New Findings and Future Directions for Subjective Well-Being Research

Westernized nations have long studied subjective well-being (SWB)—peoples’ beliefs and feelings about the life they are leading and whether or not it is desirable and rewarding.

Only recently, however, have large international studies been conducted such as the World Values Survey and Gallup World Poll.

Conducting a review of recent findings, this author notes:

  • Some predictors of SWB—feelings of social support, trust, and mastery—do exist across cultures. But others, such as religion, vary by society as to whether or not they contribute to SWB.
  • New findings show that material standards are not as proximal as they once were thought to be and are external across the nations of the world.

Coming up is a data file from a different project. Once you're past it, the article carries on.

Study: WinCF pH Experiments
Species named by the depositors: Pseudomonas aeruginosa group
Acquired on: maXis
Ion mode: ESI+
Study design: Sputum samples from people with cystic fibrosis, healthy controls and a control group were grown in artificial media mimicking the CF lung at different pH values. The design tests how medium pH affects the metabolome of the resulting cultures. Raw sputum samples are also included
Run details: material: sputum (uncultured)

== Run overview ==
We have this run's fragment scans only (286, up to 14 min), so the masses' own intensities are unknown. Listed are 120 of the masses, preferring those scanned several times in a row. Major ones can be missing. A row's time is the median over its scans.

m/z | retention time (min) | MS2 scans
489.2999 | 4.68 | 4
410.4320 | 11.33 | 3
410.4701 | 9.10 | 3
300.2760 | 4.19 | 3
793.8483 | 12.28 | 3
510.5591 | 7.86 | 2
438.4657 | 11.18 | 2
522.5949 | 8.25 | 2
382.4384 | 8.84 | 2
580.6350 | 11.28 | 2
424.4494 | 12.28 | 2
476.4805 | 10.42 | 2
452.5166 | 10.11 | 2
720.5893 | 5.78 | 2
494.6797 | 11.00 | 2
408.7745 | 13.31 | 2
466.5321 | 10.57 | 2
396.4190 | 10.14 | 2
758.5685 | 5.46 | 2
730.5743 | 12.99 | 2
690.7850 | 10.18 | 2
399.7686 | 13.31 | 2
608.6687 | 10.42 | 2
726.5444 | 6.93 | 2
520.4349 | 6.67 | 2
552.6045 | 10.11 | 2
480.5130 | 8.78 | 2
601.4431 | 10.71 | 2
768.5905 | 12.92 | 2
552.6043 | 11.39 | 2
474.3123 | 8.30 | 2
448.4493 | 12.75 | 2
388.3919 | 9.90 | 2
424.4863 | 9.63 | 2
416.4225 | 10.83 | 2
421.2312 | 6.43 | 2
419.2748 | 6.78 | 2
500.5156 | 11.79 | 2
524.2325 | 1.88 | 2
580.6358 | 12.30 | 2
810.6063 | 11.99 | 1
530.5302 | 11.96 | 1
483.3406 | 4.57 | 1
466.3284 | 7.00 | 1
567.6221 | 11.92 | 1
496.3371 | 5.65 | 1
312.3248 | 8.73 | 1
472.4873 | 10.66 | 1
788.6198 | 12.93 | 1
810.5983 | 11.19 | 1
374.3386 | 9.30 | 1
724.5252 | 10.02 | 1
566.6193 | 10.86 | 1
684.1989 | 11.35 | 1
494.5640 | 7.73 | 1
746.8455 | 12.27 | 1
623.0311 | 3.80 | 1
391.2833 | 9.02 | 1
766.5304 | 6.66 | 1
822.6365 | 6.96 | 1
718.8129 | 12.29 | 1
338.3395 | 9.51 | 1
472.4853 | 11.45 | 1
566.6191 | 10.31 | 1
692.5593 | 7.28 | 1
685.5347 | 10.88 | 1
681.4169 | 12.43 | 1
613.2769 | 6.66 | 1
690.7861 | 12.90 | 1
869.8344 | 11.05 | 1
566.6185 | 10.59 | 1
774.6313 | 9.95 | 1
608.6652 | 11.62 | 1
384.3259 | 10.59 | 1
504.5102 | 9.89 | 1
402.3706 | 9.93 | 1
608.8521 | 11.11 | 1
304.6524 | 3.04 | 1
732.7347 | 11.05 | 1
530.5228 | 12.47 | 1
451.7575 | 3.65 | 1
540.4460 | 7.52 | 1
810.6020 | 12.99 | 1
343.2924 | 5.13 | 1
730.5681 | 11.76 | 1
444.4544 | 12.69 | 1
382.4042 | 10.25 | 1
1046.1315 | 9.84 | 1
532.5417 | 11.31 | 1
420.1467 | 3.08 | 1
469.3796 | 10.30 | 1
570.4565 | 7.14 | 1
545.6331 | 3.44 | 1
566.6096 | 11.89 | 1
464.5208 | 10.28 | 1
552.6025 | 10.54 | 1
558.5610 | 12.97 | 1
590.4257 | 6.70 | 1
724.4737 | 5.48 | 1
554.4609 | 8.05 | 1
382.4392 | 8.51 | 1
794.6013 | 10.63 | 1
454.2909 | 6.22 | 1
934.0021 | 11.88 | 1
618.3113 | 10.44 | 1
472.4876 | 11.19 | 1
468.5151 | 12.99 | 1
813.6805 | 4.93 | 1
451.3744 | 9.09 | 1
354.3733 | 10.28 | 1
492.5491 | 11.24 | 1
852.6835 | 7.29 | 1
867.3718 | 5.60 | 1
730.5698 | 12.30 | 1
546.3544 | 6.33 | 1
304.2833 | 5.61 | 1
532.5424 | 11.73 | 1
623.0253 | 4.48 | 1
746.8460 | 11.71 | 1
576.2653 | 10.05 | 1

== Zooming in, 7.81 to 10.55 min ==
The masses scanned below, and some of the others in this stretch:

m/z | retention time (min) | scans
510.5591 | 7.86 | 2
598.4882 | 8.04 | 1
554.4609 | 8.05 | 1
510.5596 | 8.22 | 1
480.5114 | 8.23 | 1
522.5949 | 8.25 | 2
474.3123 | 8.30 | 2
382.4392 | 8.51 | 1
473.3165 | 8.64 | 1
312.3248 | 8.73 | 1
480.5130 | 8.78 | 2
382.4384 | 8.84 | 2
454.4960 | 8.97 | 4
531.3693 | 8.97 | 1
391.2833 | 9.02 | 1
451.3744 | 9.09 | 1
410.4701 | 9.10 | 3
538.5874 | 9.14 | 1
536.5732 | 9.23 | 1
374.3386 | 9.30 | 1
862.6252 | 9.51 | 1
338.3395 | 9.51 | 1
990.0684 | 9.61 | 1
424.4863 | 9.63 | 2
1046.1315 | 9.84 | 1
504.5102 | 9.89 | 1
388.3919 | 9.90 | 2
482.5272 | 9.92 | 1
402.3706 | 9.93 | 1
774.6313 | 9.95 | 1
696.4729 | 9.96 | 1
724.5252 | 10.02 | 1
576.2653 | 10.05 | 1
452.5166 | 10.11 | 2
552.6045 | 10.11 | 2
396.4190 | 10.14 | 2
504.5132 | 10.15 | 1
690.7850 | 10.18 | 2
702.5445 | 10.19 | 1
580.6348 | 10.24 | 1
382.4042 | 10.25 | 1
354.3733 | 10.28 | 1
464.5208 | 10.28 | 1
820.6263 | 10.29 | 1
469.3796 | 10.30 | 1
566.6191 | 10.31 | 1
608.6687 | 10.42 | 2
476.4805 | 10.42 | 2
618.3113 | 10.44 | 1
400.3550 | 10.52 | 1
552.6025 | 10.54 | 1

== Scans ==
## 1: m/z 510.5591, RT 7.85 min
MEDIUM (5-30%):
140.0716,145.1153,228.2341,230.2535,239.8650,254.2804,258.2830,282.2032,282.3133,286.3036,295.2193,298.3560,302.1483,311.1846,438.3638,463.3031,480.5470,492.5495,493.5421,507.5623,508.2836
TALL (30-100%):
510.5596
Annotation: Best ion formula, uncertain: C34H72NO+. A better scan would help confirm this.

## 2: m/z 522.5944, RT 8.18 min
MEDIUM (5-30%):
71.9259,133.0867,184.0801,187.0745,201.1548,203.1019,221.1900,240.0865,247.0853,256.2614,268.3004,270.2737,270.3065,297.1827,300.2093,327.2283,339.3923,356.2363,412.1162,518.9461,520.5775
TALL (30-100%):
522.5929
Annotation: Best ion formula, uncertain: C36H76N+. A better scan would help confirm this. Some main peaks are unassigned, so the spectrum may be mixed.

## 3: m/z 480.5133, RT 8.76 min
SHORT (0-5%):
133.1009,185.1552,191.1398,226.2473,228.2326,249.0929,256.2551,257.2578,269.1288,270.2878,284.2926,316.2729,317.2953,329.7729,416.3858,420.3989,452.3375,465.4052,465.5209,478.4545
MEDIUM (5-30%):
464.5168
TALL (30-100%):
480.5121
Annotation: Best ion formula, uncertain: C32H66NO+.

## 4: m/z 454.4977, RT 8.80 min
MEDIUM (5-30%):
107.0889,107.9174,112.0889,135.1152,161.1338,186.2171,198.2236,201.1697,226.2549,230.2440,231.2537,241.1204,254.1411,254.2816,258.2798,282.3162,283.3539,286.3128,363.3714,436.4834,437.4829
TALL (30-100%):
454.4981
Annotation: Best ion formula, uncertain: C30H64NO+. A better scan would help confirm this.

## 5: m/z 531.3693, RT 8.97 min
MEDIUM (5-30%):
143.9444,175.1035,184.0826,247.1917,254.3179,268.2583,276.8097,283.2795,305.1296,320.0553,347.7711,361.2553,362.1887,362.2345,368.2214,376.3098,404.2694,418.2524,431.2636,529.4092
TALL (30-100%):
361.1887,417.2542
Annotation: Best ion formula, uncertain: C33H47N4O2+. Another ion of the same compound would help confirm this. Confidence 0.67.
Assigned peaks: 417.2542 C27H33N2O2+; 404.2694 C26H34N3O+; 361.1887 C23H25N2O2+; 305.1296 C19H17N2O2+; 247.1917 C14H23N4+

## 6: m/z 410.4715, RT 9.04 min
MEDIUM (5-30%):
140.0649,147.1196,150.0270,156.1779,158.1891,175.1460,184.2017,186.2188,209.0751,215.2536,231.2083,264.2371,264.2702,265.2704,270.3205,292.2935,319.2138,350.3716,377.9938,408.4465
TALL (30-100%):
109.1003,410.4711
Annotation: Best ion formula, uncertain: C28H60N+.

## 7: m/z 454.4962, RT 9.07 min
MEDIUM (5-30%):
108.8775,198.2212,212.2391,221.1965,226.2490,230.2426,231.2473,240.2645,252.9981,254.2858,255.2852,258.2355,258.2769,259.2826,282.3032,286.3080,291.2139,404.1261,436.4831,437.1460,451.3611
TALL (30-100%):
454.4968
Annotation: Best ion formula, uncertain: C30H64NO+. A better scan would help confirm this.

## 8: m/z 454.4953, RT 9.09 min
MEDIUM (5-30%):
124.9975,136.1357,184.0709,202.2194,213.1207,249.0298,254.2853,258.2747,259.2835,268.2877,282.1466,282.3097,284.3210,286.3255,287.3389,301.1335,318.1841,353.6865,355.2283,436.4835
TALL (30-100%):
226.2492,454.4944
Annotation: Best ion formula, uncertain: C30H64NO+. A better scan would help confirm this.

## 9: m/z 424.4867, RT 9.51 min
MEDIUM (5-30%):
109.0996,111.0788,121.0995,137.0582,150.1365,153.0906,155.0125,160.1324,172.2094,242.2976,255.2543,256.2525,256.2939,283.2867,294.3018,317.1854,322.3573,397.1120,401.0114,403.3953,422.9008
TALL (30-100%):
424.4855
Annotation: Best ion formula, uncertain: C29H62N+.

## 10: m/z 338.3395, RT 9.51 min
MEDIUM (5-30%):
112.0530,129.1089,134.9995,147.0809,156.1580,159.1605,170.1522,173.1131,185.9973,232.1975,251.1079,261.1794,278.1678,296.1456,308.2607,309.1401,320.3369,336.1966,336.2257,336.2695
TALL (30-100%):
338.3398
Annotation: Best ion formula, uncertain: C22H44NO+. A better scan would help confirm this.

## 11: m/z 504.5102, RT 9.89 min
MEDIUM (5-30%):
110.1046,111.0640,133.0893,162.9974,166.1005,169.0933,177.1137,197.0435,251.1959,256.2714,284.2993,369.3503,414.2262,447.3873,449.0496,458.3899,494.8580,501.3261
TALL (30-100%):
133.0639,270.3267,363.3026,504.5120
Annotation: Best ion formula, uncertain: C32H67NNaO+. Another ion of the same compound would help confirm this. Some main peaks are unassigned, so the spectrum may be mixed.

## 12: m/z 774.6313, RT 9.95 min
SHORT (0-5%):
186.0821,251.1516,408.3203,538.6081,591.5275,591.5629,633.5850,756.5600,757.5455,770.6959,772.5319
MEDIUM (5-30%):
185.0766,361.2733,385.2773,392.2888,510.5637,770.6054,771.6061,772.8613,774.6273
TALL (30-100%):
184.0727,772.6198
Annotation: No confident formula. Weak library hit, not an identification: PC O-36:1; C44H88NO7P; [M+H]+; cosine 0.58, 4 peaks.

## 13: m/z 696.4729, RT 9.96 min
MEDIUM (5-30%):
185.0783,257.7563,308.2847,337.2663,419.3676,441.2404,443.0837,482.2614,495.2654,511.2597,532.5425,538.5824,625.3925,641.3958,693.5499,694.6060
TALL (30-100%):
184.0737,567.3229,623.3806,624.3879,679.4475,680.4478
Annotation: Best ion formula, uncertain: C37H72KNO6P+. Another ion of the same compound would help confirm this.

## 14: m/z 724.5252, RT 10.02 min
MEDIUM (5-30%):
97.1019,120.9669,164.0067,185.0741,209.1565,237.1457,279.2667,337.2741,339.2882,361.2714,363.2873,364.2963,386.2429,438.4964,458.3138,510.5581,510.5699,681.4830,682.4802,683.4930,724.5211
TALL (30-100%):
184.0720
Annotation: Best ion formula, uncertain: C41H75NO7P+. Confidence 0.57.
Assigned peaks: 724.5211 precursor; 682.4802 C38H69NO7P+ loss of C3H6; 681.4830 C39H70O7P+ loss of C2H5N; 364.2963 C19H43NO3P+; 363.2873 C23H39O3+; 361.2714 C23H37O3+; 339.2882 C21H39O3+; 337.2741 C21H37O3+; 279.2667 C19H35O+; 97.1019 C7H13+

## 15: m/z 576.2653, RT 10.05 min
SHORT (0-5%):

• While people react to good and bad conditions, they also return to their baseline SWB over time.
  • SWB of a society provides a way of measuring quality of life that is not fully captured by economic indicators.

SWB can be used to inform policies related to zoning, health, education, and housing, among others. As governments expand their use of SWB measures to guide policy, the author calls for more rigorous research methods to be applied to the field and details key questions for researchers to consider. 

 

This study is one in a series supported by the Robert Wood Johnson Foundation’s Pioneer Portfolio to explore Positive Health, an emerging concept that seeks to demonstrate that in addition to health risks, people also have health assets, which can be strengthened to produce a healthier life. These health assets could include biological factors, such as high heart rate variability; subjective factors, such as optimism; and functional factors, such as a stable marriage.